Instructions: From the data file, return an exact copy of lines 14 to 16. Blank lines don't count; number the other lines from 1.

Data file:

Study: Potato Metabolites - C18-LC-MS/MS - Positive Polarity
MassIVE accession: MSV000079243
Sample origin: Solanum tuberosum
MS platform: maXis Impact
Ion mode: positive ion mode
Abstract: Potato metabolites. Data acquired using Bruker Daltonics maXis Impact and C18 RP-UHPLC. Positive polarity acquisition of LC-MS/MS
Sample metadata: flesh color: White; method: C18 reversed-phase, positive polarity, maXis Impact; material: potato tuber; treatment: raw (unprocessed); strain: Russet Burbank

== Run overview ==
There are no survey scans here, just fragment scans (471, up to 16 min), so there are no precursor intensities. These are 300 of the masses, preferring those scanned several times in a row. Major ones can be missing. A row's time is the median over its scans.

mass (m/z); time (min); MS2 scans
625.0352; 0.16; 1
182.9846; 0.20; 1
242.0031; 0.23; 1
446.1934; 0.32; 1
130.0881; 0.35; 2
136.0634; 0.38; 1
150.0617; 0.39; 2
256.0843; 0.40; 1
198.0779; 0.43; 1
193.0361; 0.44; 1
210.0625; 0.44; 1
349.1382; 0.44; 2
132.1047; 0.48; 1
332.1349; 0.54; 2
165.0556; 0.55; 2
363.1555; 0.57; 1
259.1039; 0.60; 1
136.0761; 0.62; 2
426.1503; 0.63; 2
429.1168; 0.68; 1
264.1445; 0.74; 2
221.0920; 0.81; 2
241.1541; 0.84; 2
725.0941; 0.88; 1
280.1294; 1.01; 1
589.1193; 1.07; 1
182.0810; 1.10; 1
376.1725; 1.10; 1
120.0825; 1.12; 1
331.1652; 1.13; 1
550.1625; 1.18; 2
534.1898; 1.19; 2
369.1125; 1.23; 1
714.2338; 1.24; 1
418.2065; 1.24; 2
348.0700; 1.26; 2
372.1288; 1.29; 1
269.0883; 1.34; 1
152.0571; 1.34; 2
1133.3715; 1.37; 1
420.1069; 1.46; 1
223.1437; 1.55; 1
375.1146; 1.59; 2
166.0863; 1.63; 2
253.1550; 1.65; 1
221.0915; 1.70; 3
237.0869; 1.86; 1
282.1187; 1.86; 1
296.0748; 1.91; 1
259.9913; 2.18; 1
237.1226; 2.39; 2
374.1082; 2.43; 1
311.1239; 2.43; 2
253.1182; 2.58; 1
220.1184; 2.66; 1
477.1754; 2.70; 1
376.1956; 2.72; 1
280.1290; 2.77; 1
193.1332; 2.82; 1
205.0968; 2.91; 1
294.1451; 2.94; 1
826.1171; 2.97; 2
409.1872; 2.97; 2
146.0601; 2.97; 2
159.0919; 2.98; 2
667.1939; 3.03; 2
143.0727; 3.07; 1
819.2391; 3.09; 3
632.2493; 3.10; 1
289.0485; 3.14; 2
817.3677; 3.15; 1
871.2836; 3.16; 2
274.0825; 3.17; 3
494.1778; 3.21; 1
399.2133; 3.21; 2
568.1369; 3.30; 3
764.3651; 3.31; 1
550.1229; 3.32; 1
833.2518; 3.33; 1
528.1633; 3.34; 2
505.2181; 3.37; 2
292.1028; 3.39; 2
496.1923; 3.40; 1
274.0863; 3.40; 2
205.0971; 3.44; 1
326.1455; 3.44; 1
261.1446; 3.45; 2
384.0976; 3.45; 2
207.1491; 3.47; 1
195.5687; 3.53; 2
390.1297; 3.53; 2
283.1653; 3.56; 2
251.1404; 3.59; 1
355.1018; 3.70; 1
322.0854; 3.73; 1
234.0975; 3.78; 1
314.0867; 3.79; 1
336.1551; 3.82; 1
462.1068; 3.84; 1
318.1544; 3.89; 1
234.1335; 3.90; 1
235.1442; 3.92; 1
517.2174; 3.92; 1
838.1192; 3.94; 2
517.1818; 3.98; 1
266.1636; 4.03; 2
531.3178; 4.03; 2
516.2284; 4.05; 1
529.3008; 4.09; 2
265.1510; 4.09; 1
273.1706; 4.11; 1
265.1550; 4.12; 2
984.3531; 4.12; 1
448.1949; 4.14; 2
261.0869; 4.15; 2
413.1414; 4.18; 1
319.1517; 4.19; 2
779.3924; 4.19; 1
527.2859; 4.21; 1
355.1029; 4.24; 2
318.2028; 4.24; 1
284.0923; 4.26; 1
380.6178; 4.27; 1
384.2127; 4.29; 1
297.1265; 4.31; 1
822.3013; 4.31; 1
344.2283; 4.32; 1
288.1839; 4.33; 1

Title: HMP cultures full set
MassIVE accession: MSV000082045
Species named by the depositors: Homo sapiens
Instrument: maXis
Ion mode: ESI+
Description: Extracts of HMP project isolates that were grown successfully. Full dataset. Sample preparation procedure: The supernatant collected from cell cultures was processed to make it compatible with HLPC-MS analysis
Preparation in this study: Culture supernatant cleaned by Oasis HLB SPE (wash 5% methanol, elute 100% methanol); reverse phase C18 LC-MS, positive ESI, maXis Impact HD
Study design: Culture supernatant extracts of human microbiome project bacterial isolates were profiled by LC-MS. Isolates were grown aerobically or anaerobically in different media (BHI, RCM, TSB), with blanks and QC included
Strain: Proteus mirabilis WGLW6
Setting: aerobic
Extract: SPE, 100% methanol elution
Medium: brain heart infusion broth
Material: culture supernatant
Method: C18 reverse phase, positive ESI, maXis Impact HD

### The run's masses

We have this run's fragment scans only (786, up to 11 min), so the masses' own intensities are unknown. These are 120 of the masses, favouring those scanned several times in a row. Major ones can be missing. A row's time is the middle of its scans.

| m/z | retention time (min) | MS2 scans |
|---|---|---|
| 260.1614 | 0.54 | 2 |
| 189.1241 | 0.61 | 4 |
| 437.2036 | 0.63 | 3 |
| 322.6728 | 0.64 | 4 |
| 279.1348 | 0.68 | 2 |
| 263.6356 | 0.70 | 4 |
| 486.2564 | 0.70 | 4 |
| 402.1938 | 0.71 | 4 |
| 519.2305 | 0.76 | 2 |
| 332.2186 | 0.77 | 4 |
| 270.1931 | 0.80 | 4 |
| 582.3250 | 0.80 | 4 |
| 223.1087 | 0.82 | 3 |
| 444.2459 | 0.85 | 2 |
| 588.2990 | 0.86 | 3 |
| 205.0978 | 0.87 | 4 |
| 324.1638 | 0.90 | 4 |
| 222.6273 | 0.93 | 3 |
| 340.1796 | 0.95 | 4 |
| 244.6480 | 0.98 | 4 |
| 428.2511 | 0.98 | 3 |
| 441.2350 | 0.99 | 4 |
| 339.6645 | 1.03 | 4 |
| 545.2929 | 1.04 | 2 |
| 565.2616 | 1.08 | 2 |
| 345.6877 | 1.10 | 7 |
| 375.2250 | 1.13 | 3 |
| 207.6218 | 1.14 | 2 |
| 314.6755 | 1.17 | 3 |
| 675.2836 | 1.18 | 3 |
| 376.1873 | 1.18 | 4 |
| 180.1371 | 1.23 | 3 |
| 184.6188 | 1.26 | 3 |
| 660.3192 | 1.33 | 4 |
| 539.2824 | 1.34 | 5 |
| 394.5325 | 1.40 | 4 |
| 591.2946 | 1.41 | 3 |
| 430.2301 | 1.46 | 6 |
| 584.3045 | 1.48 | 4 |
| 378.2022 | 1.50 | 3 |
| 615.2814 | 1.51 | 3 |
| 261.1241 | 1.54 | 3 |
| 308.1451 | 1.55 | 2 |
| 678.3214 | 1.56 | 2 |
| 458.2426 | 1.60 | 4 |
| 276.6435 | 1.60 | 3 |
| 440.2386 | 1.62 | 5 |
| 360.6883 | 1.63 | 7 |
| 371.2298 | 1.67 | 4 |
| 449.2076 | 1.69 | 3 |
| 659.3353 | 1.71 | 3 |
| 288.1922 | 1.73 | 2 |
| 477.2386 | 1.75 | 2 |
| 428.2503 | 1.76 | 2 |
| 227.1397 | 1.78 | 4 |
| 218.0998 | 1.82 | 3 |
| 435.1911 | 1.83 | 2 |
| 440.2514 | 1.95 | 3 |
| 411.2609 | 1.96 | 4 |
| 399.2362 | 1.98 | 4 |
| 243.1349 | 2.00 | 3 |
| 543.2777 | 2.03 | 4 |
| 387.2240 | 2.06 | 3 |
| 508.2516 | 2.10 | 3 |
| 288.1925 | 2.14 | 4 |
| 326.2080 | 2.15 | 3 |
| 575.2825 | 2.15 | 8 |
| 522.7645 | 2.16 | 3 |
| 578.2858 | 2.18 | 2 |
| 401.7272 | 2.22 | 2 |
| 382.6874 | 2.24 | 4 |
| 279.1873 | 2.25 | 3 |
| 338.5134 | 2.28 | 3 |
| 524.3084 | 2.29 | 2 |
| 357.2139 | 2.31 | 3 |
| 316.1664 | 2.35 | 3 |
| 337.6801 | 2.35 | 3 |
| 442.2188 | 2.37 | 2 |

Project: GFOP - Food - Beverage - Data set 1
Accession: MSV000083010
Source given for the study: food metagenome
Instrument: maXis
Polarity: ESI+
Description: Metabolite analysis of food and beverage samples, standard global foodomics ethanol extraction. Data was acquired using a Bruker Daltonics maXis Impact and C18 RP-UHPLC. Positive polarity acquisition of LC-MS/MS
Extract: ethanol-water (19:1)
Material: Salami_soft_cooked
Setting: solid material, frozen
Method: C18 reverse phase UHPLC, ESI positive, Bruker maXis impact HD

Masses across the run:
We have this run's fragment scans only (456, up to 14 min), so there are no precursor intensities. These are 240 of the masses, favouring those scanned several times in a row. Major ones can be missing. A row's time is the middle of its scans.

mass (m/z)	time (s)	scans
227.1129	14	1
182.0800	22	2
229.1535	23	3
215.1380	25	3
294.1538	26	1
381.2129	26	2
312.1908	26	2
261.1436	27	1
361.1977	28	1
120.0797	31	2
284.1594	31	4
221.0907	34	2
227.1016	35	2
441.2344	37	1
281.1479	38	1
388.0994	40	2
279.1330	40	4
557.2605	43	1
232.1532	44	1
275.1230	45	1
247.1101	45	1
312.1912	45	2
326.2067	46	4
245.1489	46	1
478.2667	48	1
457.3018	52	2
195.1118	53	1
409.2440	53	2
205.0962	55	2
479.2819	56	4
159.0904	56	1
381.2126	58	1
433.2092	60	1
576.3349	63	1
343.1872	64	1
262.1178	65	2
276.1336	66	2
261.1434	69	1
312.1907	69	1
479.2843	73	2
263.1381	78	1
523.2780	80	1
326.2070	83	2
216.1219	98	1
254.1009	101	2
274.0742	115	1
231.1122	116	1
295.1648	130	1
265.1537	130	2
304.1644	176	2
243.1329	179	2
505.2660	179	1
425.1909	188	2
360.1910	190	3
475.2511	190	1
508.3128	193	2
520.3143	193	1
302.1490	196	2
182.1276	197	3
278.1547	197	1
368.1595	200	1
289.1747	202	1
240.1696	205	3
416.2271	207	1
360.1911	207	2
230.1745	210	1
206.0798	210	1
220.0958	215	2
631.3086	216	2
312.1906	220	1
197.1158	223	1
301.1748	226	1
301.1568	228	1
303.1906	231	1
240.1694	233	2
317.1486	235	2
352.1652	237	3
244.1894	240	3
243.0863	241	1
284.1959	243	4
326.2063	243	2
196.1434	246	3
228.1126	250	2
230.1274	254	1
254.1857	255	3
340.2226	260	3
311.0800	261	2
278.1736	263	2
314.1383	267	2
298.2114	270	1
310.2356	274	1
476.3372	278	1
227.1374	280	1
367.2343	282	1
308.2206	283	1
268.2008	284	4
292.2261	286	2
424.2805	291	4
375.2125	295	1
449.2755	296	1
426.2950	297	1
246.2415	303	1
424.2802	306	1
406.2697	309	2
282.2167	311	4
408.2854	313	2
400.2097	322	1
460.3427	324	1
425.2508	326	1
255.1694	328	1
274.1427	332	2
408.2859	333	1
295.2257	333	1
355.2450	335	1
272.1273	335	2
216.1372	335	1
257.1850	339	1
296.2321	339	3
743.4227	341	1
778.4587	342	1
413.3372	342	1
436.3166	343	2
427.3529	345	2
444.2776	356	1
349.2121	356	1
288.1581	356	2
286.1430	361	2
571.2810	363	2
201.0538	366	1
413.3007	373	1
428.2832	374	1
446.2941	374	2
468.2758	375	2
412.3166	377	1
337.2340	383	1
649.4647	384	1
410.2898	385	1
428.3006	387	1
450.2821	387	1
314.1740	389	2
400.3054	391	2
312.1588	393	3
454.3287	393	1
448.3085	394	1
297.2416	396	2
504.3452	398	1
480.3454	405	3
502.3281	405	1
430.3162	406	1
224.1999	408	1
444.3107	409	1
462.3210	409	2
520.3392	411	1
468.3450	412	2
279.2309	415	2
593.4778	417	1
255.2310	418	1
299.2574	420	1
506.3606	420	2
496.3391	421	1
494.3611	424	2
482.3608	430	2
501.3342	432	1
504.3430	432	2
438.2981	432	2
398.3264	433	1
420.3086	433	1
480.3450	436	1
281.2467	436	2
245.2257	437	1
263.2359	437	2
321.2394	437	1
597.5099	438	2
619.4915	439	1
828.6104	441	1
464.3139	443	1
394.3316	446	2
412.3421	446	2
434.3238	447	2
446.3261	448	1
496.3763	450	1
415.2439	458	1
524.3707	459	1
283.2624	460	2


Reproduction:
446.1934; 0.32; 1
130.0881; 0.35; 2
136.0634; 0.38; 1